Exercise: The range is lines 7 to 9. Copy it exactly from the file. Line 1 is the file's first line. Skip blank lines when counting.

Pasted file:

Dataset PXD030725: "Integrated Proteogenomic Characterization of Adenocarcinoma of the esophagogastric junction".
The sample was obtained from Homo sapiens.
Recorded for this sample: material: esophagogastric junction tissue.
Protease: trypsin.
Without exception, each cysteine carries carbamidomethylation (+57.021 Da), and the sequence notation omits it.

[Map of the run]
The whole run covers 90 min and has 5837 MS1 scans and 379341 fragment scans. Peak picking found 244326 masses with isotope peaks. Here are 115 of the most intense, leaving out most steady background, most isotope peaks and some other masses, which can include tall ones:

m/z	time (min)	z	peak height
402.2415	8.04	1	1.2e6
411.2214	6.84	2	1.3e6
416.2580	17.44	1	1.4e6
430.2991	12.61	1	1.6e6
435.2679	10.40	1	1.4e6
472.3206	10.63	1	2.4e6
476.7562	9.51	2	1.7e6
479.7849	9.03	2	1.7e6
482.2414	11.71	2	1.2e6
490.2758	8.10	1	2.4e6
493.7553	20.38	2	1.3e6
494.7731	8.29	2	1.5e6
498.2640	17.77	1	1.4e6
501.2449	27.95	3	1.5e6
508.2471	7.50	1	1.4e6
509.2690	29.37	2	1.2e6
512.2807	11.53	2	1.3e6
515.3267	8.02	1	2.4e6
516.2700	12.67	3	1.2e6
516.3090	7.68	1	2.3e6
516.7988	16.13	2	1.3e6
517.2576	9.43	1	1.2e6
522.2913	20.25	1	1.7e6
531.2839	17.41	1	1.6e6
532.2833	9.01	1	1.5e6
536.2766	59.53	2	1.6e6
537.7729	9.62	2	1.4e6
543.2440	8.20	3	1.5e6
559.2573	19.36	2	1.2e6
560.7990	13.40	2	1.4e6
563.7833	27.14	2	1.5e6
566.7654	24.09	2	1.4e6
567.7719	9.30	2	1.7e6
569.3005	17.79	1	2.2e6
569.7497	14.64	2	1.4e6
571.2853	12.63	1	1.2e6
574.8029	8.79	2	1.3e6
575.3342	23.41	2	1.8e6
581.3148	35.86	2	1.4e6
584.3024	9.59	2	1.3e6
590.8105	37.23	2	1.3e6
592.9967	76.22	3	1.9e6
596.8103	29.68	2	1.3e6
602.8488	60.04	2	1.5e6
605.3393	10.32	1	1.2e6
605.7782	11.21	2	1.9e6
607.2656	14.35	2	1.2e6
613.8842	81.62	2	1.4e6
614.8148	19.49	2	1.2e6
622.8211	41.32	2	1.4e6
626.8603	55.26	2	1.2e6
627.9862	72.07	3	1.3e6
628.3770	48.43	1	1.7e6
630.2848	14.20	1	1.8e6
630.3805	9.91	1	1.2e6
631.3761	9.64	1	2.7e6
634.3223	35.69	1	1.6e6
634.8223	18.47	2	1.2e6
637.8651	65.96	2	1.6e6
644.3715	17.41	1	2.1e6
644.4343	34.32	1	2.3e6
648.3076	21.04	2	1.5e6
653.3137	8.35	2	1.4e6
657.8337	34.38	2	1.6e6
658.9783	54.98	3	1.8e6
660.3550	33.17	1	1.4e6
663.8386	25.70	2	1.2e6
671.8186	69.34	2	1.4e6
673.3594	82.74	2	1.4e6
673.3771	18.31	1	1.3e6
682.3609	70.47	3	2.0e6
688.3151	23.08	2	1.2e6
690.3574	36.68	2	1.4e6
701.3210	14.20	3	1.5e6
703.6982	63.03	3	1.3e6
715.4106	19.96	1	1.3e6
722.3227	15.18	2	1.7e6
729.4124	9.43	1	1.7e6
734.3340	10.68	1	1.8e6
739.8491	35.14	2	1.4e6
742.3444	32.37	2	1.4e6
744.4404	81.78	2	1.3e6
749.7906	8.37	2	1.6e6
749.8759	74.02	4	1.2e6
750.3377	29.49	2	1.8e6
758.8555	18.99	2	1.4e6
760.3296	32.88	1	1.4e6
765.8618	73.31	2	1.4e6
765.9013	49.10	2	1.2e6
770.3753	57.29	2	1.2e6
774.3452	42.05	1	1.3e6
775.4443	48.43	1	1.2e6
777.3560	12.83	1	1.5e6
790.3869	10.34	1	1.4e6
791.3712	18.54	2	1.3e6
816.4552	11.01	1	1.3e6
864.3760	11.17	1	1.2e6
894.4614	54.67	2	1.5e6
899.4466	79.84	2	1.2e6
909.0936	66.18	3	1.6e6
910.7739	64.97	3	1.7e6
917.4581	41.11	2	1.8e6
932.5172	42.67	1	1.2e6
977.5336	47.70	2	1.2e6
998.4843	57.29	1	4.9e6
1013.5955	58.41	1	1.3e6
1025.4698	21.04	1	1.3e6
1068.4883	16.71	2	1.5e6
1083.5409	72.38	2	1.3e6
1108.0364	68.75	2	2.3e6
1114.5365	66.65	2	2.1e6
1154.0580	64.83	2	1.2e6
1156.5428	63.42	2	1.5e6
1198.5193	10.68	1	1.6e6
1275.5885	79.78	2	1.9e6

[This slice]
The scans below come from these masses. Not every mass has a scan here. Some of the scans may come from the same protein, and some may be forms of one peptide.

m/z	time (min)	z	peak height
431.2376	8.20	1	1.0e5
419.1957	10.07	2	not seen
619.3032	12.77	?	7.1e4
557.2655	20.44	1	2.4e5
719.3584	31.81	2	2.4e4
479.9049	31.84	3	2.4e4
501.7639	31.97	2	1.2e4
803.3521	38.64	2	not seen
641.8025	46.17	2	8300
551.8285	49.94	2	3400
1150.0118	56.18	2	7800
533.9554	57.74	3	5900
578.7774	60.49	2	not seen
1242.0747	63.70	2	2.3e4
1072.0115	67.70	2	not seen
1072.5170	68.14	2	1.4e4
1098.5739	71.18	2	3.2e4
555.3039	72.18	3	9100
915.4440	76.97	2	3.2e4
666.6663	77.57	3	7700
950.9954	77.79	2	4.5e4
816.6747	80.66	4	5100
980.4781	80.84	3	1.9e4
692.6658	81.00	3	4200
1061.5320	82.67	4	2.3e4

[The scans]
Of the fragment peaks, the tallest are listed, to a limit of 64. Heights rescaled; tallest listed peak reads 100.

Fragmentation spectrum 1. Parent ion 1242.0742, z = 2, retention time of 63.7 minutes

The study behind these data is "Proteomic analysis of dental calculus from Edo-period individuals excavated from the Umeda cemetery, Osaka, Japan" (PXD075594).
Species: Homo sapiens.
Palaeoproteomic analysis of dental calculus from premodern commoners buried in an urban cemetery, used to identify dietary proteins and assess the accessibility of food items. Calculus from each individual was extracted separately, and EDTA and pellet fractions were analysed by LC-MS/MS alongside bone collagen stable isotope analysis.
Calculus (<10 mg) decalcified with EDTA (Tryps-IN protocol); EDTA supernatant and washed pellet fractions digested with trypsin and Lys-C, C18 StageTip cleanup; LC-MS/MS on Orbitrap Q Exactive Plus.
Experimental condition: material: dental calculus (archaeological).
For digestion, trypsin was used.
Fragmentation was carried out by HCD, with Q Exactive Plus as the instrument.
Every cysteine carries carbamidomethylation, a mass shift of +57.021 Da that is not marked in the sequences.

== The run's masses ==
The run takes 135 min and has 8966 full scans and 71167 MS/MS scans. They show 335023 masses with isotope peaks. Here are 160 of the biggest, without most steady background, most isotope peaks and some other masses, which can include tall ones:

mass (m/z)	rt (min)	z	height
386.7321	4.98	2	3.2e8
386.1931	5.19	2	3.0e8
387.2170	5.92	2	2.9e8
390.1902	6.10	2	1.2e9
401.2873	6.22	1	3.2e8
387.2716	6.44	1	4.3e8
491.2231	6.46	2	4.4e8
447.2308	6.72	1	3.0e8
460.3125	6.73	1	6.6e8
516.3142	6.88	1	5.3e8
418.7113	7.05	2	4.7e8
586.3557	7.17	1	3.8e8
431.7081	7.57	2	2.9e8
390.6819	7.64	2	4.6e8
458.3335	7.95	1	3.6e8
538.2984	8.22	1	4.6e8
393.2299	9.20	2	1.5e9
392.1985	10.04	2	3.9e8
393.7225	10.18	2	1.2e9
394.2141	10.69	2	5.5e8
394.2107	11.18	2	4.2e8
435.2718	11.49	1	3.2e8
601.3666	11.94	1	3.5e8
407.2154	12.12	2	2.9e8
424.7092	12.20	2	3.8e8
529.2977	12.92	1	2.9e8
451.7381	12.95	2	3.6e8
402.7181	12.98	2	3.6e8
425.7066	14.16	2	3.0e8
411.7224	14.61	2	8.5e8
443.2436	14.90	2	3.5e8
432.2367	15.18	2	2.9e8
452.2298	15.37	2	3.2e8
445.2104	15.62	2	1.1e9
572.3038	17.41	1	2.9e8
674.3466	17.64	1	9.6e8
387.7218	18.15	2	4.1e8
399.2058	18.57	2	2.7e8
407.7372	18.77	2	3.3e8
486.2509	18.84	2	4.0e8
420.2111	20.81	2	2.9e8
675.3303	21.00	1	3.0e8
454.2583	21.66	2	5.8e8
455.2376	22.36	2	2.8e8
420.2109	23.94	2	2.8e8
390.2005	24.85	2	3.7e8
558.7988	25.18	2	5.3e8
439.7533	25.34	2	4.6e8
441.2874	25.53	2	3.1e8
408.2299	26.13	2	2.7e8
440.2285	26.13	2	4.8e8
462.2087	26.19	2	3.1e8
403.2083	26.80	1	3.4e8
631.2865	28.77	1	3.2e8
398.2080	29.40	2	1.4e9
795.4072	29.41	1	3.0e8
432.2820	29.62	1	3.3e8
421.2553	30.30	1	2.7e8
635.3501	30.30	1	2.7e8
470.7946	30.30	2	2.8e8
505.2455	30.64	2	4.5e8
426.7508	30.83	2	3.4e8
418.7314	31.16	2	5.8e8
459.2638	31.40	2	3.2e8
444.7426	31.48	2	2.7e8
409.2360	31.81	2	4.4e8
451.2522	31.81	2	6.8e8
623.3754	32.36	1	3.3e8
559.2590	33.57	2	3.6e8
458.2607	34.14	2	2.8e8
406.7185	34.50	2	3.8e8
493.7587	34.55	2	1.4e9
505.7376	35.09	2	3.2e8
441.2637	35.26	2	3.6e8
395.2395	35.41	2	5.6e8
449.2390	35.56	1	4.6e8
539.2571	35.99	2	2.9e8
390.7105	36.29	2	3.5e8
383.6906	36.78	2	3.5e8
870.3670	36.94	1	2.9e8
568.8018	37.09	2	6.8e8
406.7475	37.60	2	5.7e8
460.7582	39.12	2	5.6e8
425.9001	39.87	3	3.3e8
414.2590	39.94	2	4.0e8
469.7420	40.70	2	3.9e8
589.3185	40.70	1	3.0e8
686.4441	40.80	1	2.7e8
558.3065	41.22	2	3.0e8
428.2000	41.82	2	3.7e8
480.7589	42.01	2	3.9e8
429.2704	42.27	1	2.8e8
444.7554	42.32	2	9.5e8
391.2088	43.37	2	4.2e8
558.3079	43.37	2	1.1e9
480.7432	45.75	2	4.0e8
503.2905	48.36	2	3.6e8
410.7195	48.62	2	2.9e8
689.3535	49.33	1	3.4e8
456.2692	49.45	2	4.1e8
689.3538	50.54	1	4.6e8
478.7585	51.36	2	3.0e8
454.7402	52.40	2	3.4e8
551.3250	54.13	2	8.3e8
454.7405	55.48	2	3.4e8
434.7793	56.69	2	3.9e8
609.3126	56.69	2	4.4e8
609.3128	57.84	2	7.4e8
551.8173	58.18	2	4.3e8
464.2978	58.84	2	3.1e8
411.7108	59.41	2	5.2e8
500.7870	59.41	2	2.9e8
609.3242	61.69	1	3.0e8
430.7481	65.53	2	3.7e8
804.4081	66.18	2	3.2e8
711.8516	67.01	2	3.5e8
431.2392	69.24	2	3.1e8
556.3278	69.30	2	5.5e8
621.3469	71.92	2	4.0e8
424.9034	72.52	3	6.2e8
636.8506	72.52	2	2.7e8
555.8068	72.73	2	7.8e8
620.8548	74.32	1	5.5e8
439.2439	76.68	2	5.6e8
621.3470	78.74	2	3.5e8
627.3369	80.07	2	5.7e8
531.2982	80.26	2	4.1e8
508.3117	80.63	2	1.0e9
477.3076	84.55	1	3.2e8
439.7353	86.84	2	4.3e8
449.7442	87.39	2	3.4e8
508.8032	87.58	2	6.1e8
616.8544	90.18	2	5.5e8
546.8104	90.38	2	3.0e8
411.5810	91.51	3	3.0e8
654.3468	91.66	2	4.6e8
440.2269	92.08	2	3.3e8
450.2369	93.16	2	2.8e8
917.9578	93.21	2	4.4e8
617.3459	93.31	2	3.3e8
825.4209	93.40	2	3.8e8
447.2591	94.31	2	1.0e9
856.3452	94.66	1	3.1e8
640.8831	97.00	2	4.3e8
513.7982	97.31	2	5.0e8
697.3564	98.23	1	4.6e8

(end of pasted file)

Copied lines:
The whole run covers 90 min and has 5837 MS1 scans and 379341 fragment scans. Peak picking found 244326 masses with isotope peaks. Here are 115 of the most intense, leaving out most steady background, most isotope peaks and some other masses, which can include tall ones:

m/z	time (min)	z	peak height
402.2415	8.04	1	1.2e6